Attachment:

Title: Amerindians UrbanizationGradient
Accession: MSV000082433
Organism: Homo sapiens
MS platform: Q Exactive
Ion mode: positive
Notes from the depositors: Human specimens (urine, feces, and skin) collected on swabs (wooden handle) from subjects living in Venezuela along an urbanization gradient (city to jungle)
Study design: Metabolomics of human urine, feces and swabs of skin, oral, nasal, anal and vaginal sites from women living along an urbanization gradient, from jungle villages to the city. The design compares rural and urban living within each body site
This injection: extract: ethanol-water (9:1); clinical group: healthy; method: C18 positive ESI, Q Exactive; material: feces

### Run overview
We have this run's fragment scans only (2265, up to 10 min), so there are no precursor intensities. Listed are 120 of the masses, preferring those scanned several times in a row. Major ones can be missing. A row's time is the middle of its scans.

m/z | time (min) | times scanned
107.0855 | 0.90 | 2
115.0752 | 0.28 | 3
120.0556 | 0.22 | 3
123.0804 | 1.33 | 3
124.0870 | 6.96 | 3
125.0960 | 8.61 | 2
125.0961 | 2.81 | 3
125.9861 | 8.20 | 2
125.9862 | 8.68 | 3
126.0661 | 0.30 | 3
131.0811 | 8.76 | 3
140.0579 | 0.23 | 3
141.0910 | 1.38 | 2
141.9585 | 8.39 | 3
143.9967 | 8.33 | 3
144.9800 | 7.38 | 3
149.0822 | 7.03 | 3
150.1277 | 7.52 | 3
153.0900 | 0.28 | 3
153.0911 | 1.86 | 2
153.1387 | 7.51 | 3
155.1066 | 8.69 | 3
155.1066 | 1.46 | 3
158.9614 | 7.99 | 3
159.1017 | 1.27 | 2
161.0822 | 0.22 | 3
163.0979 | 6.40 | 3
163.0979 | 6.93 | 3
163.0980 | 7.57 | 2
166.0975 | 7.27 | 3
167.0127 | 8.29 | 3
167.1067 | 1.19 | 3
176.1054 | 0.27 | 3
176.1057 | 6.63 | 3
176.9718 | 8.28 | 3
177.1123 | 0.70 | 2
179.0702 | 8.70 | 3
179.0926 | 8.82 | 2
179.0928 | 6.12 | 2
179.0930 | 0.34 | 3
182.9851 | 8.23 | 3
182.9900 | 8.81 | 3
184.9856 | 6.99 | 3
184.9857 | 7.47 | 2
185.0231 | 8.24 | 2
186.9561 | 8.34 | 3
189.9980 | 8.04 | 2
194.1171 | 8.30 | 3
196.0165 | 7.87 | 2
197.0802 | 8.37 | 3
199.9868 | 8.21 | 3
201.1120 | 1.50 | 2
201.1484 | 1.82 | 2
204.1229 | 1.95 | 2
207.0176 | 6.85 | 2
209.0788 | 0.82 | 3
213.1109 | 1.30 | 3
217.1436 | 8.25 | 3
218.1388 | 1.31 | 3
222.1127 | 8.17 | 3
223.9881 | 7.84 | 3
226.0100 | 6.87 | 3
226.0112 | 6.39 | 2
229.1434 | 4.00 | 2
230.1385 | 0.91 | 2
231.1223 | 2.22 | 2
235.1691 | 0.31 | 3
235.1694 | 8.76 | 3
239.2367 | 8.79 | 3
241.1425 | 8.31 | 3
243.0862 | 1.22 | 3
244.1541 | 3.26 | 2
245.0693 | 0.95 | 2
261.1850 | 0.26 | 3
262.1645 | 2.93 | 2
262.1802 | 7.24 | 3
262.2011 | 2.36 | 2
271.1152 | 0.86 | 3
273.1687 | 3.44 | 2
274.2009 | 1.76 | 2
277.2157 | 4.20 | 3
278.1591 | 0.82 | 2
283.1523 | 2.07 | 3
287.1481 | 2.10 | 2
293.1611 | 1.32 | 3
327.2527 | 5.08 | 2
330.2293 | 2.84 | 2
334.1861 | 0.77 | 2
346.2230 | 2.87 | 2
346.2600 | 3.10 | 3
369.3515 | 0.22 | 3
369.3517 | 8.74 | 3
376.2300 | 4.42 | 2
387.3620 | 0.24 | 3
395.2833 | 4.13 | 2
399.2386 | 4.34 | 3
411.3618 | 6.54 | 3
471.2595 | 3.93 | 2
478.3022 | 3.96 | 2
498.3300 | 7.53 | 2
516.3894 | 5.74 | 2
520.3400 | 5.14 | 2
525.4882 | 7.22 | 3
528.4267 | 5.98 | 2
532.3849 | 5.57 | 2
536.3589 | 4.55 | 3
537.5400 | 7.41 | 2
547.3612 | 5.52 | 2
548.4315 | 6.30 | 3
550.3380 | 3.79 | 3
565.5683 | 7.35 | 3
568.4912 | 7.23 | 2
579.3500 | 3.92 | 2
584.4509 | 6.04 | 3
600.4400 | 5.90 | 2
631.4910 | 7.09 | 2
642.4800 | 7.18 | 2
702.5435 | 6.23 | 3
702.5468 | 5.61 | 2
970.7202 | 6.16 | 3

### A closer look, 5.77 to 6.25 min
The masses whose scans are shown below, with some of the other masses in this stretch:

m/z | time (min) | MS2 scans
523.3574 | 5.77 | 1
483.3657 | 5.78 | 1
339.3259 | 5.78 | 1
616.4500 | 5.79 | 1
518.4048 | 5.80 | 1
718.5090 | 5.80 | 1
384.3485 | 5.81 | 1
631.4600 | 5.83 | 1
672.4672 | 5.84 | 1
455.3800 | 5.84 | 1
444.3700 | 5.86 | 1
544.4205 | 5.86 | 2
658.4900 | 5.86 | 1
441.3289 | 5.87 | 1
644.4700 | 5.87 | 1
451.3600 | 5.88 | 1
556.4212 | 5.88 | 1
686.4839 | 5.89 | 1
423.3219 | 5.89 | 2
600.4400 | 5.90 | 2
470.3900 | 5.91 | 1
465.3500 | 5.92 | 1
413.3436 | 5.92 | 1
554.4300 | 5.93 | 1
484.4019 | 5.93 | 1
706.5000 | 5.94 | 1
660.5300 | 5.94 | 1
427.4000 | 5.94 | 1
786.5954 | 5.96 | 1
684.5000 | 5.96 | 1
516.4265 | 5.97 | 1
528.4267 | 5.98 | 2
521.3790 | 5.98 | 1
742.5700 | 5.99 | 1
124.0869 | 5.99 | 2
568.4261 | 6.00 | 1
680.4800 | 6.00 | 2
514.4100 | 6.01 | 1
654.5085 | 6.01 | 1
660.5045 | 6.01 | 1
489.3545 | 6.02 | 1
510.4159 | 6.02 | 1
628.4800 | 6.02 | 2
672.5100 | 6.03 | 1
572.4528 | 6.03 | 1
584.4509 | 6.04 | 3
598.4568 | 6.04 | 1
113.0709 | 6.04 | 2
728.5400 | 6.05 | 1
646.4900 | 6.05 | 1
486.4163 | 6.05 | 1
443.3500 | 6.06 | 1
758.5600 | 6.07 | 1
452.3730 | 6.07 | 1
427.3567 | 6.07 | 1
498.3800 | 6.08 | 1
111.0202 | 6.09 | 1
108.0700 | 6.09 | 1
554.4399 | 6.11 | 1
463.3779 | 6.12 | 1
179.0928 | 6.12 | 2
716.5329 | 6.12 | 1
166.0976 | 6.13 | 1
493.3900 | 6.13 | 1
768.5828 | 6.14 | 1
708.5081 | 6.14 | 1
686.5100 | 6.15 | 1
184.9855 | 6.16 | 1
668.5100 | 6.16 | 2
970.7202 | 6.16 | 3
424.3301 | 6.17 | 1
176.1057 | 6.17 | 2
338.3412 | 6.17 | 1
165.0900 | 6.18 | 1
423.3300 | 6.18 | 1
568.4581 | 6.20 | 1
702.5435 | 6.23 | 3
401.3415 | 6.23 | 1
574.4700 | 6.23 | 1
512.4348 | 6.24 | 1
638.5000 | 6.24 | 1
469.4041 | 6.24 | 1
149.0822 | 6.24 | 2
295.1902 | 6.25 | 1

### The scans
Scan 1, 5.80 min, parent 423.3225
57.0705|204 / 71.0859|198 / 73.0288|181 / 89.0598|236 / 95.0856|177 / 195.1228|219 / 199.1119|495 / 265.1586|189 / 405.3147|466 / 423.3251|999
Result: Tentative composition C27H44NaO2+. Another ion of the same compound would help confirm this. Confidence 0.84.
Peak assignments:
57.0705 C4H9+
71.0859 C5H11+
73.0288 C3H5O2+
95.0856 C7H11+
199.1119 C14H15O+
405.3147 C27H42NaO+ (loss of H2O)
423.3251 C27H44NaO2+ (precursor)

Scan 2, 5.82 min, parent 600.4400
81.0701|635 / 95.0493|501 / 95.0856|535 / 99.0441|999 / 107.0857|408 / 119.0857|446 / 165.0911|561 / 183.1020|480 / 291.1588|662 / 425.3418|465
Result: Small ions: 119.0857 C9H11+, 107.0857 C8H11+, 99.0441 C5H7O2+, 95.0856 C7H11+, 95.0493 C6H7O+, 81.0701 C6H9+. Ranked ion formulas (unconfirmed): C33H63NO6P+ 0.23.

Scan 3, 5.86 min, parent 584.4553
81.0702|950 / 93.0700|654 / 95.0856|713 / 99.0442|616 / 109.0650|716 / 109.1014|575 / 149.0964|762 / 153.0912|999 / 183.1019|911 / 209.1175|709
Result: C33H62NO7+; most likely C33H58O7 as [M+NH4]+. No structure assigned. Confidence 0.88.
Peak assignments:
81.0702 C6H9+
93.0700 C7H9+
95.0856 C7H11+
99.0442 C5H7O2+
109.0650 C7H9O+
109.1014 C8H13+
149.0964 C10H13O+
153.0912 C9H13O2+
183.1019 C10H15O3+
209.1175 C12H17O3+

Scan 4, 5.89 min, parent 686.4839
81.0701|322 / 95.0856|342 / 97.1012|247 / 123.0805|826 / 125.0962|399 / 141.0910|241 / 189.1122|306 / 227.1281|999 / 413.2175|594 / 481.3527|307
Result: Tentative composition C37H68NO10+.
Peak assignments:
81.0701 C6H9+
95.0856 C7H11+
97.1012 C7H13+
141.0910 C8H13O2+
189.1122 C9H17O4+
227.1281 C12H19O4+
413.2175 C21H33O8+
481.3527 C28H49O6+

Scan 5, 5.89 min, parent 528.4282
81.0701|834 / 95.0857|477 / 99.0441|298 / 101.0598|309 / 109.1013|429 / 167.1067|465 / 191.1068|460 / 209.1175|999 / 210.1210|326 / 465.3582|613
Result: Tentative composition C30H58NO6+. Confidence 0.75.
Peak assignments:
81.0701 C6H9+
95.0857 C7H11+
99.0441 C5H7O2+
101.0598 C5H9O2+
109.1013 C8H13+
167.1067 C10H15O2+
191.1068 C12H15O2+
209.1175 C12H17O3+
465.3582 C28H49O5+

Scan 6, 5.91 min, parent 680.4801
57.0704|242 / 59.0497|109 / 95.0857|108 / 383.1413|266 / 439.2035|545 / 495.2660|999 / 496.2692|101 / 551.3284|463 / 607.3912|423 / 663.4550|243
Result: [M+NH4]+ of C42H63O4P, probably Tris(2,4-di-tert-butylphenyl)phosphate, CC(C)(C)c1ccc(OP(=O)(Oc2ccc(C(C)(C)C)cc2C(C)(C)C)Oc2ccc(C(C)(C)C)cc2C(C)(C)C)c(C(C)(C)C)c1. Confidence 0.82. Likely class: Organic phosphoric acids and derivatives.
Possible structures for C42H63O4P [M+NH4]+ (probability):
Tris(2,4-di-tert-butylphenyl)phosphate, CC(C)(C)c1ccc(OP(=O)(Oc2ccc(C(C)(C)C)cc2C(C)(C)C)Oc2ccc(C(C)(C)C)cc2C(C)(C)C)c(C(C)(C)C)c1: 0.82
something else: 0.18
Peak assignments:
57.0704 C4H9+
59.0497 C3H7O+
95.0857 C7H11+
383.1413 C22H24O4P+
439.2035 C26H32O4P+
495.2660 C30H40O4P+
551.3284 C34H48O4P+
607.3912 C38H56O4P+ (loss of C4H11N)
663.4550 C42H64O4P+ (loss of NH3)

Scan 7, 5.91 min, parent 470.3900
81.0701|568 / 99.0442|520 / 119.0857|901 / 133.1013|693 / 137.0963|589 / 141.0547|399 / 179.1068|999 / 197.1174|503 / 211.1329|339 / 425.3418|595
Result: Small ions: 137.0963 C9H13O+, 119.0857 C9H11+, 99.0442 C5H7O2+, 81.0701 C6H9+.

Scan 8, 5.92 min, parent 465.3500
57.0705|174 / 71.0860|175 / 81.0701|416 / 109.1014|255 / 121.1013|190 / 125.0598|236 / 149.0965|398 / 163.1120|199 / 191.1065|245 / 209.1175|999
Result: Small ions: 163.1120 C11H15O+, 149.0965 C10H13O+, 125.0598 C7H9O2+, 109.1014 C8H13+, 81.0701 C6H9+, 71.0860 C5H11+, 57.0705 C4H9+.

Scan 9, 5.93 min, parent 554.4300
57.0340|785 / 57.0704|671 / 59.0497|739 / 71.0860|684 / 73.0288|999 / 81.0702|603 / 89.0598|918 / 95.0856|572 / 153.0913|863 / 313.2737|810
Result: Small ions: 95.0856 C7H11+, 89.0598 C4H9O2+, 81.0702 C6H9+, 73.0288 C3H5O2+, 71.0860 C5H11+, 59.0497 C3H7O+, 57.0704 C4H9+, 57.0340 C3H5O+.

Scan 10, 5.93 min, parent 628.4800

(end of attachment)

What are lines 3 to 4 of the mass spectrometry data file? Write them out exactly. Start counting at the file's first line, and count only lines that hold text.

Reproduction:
Organism: Homo sapiens
MS platform: Q Exactive